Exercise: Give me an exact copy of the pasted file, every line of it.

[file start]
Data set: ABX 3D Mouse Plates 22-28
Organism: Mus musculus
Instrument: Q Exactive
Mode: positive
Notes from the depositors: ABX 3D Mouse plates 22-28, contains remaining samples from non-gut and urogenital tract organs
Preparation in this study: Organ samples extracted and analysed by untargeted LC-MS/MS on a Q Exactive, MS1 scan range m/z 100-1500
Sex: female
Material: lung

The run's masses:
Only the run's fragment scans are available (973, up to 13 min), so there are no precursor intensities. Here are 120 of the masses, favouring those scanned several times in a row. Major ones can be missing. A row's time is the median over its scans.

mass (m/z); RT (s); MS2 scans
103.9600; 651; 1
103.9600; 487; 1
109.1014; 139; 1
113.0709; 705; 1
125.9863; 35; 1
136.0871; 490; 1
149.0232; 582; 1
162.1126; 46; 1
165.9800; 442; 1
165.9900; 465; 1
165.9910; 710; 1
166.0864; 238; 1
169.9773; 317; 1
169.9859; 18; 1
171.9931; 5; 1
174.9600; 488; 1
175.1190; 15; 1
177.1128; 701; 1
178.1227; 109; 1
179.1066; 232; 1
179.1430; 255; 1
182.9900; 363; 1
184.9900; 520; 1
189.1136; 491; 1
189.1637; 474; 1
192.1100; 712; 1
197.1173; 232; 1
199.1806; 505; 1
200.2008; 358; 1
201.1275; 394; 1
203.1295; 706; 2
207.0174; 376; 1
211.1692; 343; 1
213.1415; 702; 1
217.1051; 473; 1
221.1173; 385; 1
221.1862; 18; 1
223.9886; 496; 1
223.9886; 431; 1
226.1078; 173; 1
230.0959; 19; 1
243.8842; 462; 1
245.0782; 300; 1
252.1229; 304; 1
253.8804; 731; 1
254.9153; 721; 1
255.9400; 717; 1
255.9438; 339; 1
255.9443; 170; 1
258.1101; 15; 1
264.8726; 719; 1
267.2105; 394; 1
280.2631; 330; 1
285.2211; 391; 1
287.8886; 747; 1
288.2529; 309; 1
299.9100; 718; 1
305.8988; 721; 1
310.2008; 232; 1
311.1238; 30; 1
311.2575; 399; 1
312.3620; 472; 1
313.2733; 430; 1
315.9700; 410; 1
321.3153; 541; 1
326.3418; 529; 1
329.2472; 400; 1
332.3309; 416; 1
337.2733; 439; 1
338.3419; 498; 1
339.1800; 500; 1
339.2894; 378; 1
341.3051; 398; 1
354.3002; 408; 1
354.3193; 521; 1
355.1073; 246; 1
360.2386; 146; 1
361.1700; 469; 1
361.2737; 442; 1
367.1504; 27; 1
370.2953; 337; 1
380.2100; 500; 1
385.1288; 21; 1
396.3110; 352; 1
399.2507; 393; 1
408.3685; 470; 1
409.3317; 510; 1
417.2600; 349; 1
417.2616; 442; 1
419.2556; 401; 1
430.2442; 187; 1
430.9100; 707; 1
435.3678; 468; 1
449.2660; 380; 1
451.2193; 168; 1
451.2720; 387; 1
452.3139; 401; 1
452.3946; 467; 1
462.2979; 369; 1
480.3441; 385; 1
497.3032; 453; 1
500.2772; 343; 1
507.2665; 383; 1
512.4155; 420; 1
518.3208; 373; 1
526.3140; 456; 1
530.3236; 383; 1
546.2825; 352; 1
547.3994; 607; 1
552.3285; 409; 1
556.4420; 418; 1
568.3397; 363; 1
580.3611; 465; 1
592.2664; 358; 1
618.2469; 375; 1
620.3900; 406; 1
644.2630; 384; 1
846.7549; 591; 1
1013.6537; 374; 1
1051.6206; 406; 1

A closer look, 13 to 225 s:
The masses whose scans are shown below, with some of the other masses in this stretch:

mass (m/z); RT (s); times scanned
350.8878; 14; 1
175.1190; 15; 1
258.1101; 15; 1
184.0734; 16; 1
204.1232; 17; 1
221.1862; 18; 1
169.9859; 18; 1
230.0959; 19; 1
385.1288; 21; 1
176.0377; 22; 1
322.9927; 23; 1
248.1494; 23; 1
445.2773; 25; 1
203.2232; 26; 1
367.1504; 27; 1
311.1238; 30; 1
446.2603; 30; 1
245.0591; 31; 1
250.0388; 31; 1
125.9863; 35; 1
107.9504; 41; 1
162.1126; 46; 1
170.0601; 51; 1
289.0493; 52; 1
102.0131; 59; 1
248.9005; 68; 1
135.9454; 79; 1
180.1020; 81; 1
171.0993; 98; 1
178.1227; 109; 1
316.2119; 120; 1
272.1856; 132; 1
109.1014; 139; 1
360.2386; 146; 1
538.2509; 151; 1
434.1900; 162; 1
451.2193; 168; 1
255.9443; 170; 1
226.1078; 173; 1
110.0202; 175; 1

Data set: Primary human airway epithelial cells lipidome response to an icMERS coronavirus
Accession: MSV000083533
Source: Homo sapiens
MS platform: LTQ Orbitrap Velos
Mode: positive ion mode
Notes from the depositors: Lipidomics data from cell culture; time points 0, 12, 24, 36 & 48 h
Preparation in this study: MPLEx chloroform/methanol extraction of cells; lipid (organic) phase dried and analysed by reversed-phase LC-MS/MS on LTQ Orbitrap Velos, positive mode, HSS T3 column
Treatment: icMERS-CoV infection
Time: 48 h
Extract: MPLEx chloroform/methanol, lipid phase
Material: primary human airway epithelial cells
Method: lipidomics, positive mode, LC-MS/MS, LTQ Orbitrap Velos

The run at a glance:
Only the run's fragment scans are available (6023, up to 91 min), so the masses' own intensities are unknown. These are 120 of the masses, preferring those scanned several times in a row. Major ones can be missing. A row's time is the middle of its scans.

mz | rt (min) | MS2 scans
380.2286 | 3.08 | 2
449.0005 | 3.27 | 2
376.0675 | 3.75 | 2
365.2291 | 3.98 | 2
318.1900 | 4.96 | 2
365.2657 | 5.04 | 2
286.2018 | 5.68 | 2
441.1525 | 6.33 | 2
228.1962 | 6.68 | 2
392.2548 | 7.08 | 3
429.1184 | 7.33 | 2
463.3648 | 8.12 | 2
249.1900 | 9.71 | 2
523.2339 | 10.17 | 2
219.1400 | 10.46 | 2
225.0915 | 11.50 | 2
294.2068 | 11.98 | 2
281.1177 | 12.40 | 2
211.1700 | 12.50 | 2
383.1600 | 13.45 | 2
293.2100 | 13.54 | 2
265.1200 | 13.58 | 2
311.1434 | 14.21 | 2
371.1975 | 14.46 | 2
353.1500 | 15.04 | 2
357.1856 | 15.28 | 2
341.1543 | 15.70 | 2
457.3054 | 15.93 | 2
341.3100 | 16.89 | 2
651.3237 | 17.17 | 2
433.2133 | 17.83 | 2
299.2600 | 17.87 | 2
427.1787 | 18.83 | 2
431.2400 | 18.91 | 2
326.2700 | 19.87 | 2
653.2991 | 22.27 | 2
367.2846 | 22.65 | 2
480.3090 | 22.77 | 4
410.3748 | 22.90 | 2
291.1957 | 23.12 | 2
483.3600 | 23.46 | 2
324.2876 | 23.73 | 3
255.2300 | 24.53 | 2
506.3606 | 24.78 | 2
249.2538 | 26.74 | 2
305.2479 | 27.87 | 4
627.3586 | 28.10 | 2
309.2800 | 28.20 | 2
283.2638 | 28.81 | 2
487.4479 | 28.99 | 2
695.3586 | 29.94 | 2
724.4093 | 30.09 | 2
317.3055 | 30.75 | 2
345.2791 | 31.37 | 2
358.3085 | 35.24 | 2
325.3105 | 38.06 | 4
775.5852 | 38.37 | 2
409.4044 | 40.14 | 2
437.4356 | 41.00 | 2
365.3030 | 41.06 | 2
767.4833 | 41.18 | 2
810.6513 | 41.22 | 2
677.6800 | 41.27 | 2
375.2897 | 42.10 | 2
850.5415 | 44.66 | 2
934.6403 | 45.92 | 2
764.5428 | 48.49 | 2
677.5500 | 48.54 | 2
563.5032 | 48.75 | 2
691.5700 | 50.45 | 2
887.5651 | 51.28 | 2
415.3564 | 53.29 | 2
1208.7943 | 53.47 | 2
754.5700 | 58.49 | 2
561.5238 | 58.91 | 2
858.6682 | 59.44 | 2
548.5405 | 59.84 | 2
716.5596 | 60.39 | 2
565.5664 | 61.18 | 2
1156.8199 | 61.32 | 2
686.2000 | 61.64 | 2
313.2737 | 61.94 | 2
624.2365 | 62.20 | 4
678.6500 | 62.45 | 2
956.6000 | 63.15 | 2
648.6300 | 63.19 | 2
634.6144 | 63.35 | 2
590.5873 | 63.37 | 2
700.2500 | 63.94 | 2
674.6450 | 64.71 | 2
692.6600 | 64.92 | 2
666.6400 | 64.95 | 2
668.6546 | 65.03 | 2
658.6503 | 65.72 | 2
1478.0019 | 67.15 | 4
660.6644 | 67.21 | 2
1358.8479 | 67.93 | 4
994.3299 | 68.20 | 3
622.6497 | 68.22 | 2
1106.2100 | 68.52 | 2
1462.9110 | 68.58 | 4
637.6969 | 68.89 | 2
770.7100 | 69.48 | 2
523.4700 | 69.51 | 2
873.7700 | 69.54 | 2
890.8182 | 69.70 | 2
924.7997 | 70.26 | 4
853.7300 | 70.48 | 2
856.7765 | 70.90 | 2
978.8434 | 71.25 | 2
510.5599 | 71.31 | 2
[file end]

Data set: ABX 3D Mouse Plates 22-28
Organism: Mus musculus
Instrument: Q Exactive
Mode: positive
Notes from the depositors: ABX 3D Mouse plates 22-28, contains remaining samples from non-gut and urogenital tract organs
Preparation in this study: Organ samples extracted and analysed by untargeted LC-MS/MS on a Q Exactive, MS1 scan range m/z 100-1500
Sex: female
Material: lung

The run's masses:
Only the run's fragment scans are available (973, up to 13 min), so there are no precursor intensities. Here are 120 of the masses, favouring those scanned several times in a row. Major ones can be missing. A row's time is the median over its scans.

mass (m/z); RT (s); MS2 scans
103.9600; 651; 1
103.9600; 487; 1
109.1014; 139; 1
113.0709; 705; 1
125.9863; 35; 1
136.0871; 490; 1
149.0232; 582; 1
162.1126; 46; 1
165.9800; 442; 1
165.9900; 465; 1
165.9910; 710; 1
166.0864; 238; 1
169.9773; 317; 1
169.9859; 18; 1
171.9931; 5; 1
174.9600; 488; 1
175.1190; 15; 1
177.1128; 701; 1
178.1227; 109; 1
179.1066; 232; 1
179.1430; 255; 1
182.9900; 363; 1
184.9900; 520; 1
189.1136; 491; 1
189.1637; 474; 1
192.1100; 712; 1
197.1173; 232; 1
199.1806; 505; 1
200.2008; 358; 1
201.1275; 394; 1
203.1295; 706; 2
207.0174; 376; 1
211.1692; 343; 1
213.1415; 702; 1
217.1051; 473; 1
221.1173; 385; 1
221.1862; 18; 1
223.9886; 496; 1
223.9886; 431; 1
226.1078; 173; 1
230.0959; 19; 1
243.8842; 462; 1
245.0782; 300; 1
252.1229; 304; 1
253.8804; 731; 1
254.9153; 721; 1
255.9400; 717; 1
255.9438; 339; 1
255.9443; 170; 1
258.1101; 15; 1
264.8726; 719; 1
267.2105; 394; 1
280.2631; 330; 1
285.2211; 391; 1
287.8886; 747; 1
288.2529; 309; 1
299.9100; 718; 1
305.8988; 721; 1
310.2008; 232; 1
311.1238; 30; 1
311.2575; 399; 1
312.3620; 472; 1
313.2733; 430; 1
315.9700; 410; 1
321.3153; 541; 1
326.3418; 529; 1
329.2472; 400; 1
332.3309; 416; 1
337.2733; 439; 1
338.3419; 498; 1
339.1800; 500; 1
339.2894; 378; 1
341.3051; 398; 1
354.3002; 408; 1
354.3193; 521; 1
355.1073; 246; 1
360.2386; 146; 1
361.1700; 469; 1
361.2737; 442; 1
367.1504; 27; 1
370.2953; 337; 1
380.2100; 500; 1
385.1288; 21; 1
396.3110; 352; 1
399.2507; 393; 1
408.3685; 470; 1
409.3317; 510; 1
417.2600; 349; 1
417.2616; 442; 1
419.2556; 401; 1
430.2442; 187; 1
430.9100; 707; 1
435.3678; 468; 1
449.2660; 380; 1
451.2193; 168; 1
451.2720; 387; 1
452.3139; 401; 1
452.3946; 467; 1
462.2979; 369; 1
480.3441; 385; 1
497.3032; 453; 1
500.2772; 343; 1
507.2665; 383; 1
512.4155; 420; 1
518.3208; 373; 1
526.3140; 456; 1
530.3236; 383; 1
546.2825; 352; 1
547.3994; 607; 1
552.3285; 409; 1
556.4420; 418; 1
568.3397; 363; 1
580.3611; 465; 1
592.2664; 358; 1
618.2469; 375; 1
620.3900; 406; 1
644.2630; 384; 1
846.7549; 591; 1
1013.6537; 374; 1
1051.6206; 406; 1

A closer look, 13 to 225 s:
The masses whose scans are shown below, with some of the other masses in this stretch:

mass (m/z); RT (s); times scanned
350.8878; 14; 1
175.1190; 15; 1
258.1101; 15; 1
184.0734; 16; 1
204.1232; 17; 1
221.1862; 18; 1
169.9859; 18; 1
230.0959; 19; 1
385.1288; 21; 1
176.0377; 22; 1
322.9927; 23; 1
248.1494; 23; 1
445.2773; 25; 1
203.2232; 26; 1
367.1504; 27; 1
311.1238; 30; 1
446.2603; 30; 1
245.0591; 31; 1
250.0388; 31; 1
125.9863; 35; 1
107.9504; 41; 1
162.1126; 46; 1
170.0601; 51; 1
289.0493; 52; 1
102.0131; 59; 1
248.9005; 68; 1
135.9454; 79; 1
180.1020; 81; 1
171.0993; 98; 1
178.1227; 109; 1
316.2119; 120; 1
272.1856; 132; 1
109.1014; 139; 1
360.2386; 146; 1
538.2509; 151; 1
434.1900; 162; 1
451.2193; 168; 1
255.9443; 170; 1
226.1078; 173; 1
110.0202; 175; 1

Data set: Primary human airway epithelial cells lipidome response to an icMERS coronavirus
Accession: MSV000083533
Source: Homo sapiens
MS platform: LTQ Orbitrap Velos
Mode: positive ion mode
Notes from the depositors: Lipidomics data from cell culture; time points 0, 12, 24, 36 & 48 h
Preparation in this study: MPLEx chloroform/methanol extraction of cells; lipid (organic) phase dried and analysed by reversed-phase LC-MS/MS on LTQ Orbitrap Velos, positive mode, HSS T3 column
Treatment: icMERS-CoV infection
Time: 48 h
Extract: MPLEx chloroform/methanol, lipid phase
Material: primary human airway epithelial cells
Method: lipidomics, positive mode, LC-MS/MS, LTQ Orbitrap Velos

The run at a glance:
Only the run's fragment scans are available (6023, up to 91 min), so the masses' own intensities are unknown. These are 120 of the masses, preferring those scanned several times in a row. Major ones can be missing. A row's time is the middle of its scans.

mz | rt (min) | MS2 scans
380.2286 | 3.08 | 2
449.0005 | 3.27 | 2
376.0675 | 3.75 | 2
365.2291 | 3.98 | 2
318.1900 | 4.96 | 2
365.2657 | 5.04 | 2
286.2018 | 5.68 | 2
441.1525 | 6.33 | 2
228.1962 | 6.68 | 2
392.2548 | 7.08 | 3
429.1184 | 7.33 | 2
463.3648 | 8.12 | 2
249.1900 | 9.71 | 2
523.2339 | 10.17 | 2
219.1400 | 10.46 | 2
225.0915 | 11.50 | 2
294.2068 | 11.98 | 2
281.1177 | 12.40 | 2
211.1700 | 12.50 | 2
383.1600 | 13.45 | 2
293.2100 | 13.54 | 2
265.1200 | 13.58 | 2
311.1434 | 14.21 | 2
371.1975 | 14.46 | 2
353.1500 | 15.04 | 2
357.1856 | 15.28 | 2
341.1543 | 15.70 | 2
457.3054 | 15.93 | 2
341.3100 | 16.89 | 2
651.3237 | 17.17 | 2
433.2133 | 17.83 | 2
299.2600 | 17.87 | 2
427.1787 | 18.83 | 2
431.2400 | 18.91 | 2
326.2700 | 19.87 | 2
653.2991 | 22.27 | 2
367.2846 | 22.65 | 2
480.3090 | 22.77 | 4
410.3748 | 22.90 | 2
291.1957 | 23.12 | 2
483.3600 | 23.46 | 2
324.2876 | 23.73 | 3
255.2300 | 24.53 | 2
506.3606 | 24.78 | 2
249.2538 | 26.74 | 2
305.2479 | 27.87 | 4
627.3586 | 28.10 | 2
309.2800 | 28.20 | 2
283.2638 | 28.81 | 2
487.4479 | 28.99 | 2
695.3586 | 29.94 | 2
724.4093 | 30.09 | 2
317.3055 | 30.75 | 2
345.2791 | 31.37 | 2
358.3085 | 35.24 | 2
325.3105 | 38.06 | 4
775.5852 | 38.37 | 2
409.4044 | 40.14 | 2
437.4356 | 41.00 | 2
365.3030 | 41.06 | 2
767.4833 | 41.18 | 2
810.6513 | 41.22 | 2
677.6800 | 41.27 | 2
375.2897 | 42.10 | 2
850.5415 | 44.66 | 2
934.6403 | 45.92 | 2
764.5428 | 48.49 | 2
677.5500 | 48.54 | 2
563.5032 | 48.75 | 2
691.5700 | 50.45 | 2
887.5651 | 51.28 | 2
415.3564 | 53.29 | 2
1208.7943 | 53.47 | 2
754.5700 | 58.49 | 2
561.5238 | 58.91 | 2
858.6682 | 59.44 | 2
548.5405 | 59.84 | 2
716.5596 | 60.39 | 2
565.5664 | 61.18 | 2
1156.8199 | 61.32 | 2
686.2000 | 61.64 | 2
313.2737 | 61.94 | 2
624.2365 | 62.20 | 4
678.6500 | 62.45 | 2
956.6000 | 63.15 | 2
648.6300 | 63.19 | 2
634.6144 | 63.35 | 2
590.5873 | 63.37 | 2
700.2500 | 63.94 | 2
674.6450 | 64.71 | 2
692.6600 | 64.92 | 2
666.6400 | 64.95 | 2
668.6546 | 65.03 | 2
658.6503 | 65.72 | 2
1478.0019 | 67.15 | 4
660.6644 | 67.21 | 2
1358.8479 | 67.93 | 4
994.3299 | 68.20 | 3
622.6497 | 68.22 | 2
1106.2100 | 68.52 | 2
1462.9110 | 68.58 | 4
637.6969 | 68.89 | 2
770.7100 | 69.48 | 2
523.4700 | 69.51 | 2
873.7700 | 69.54 | 2
890.8182 | 69.70 | 2
924.7997 | 70.26 | 4
853.7300 | 70.48 | 2
856.7765 | 70.90 | 2
978.8434 | 71.25 | 2
510.5599 | 71.31 | 2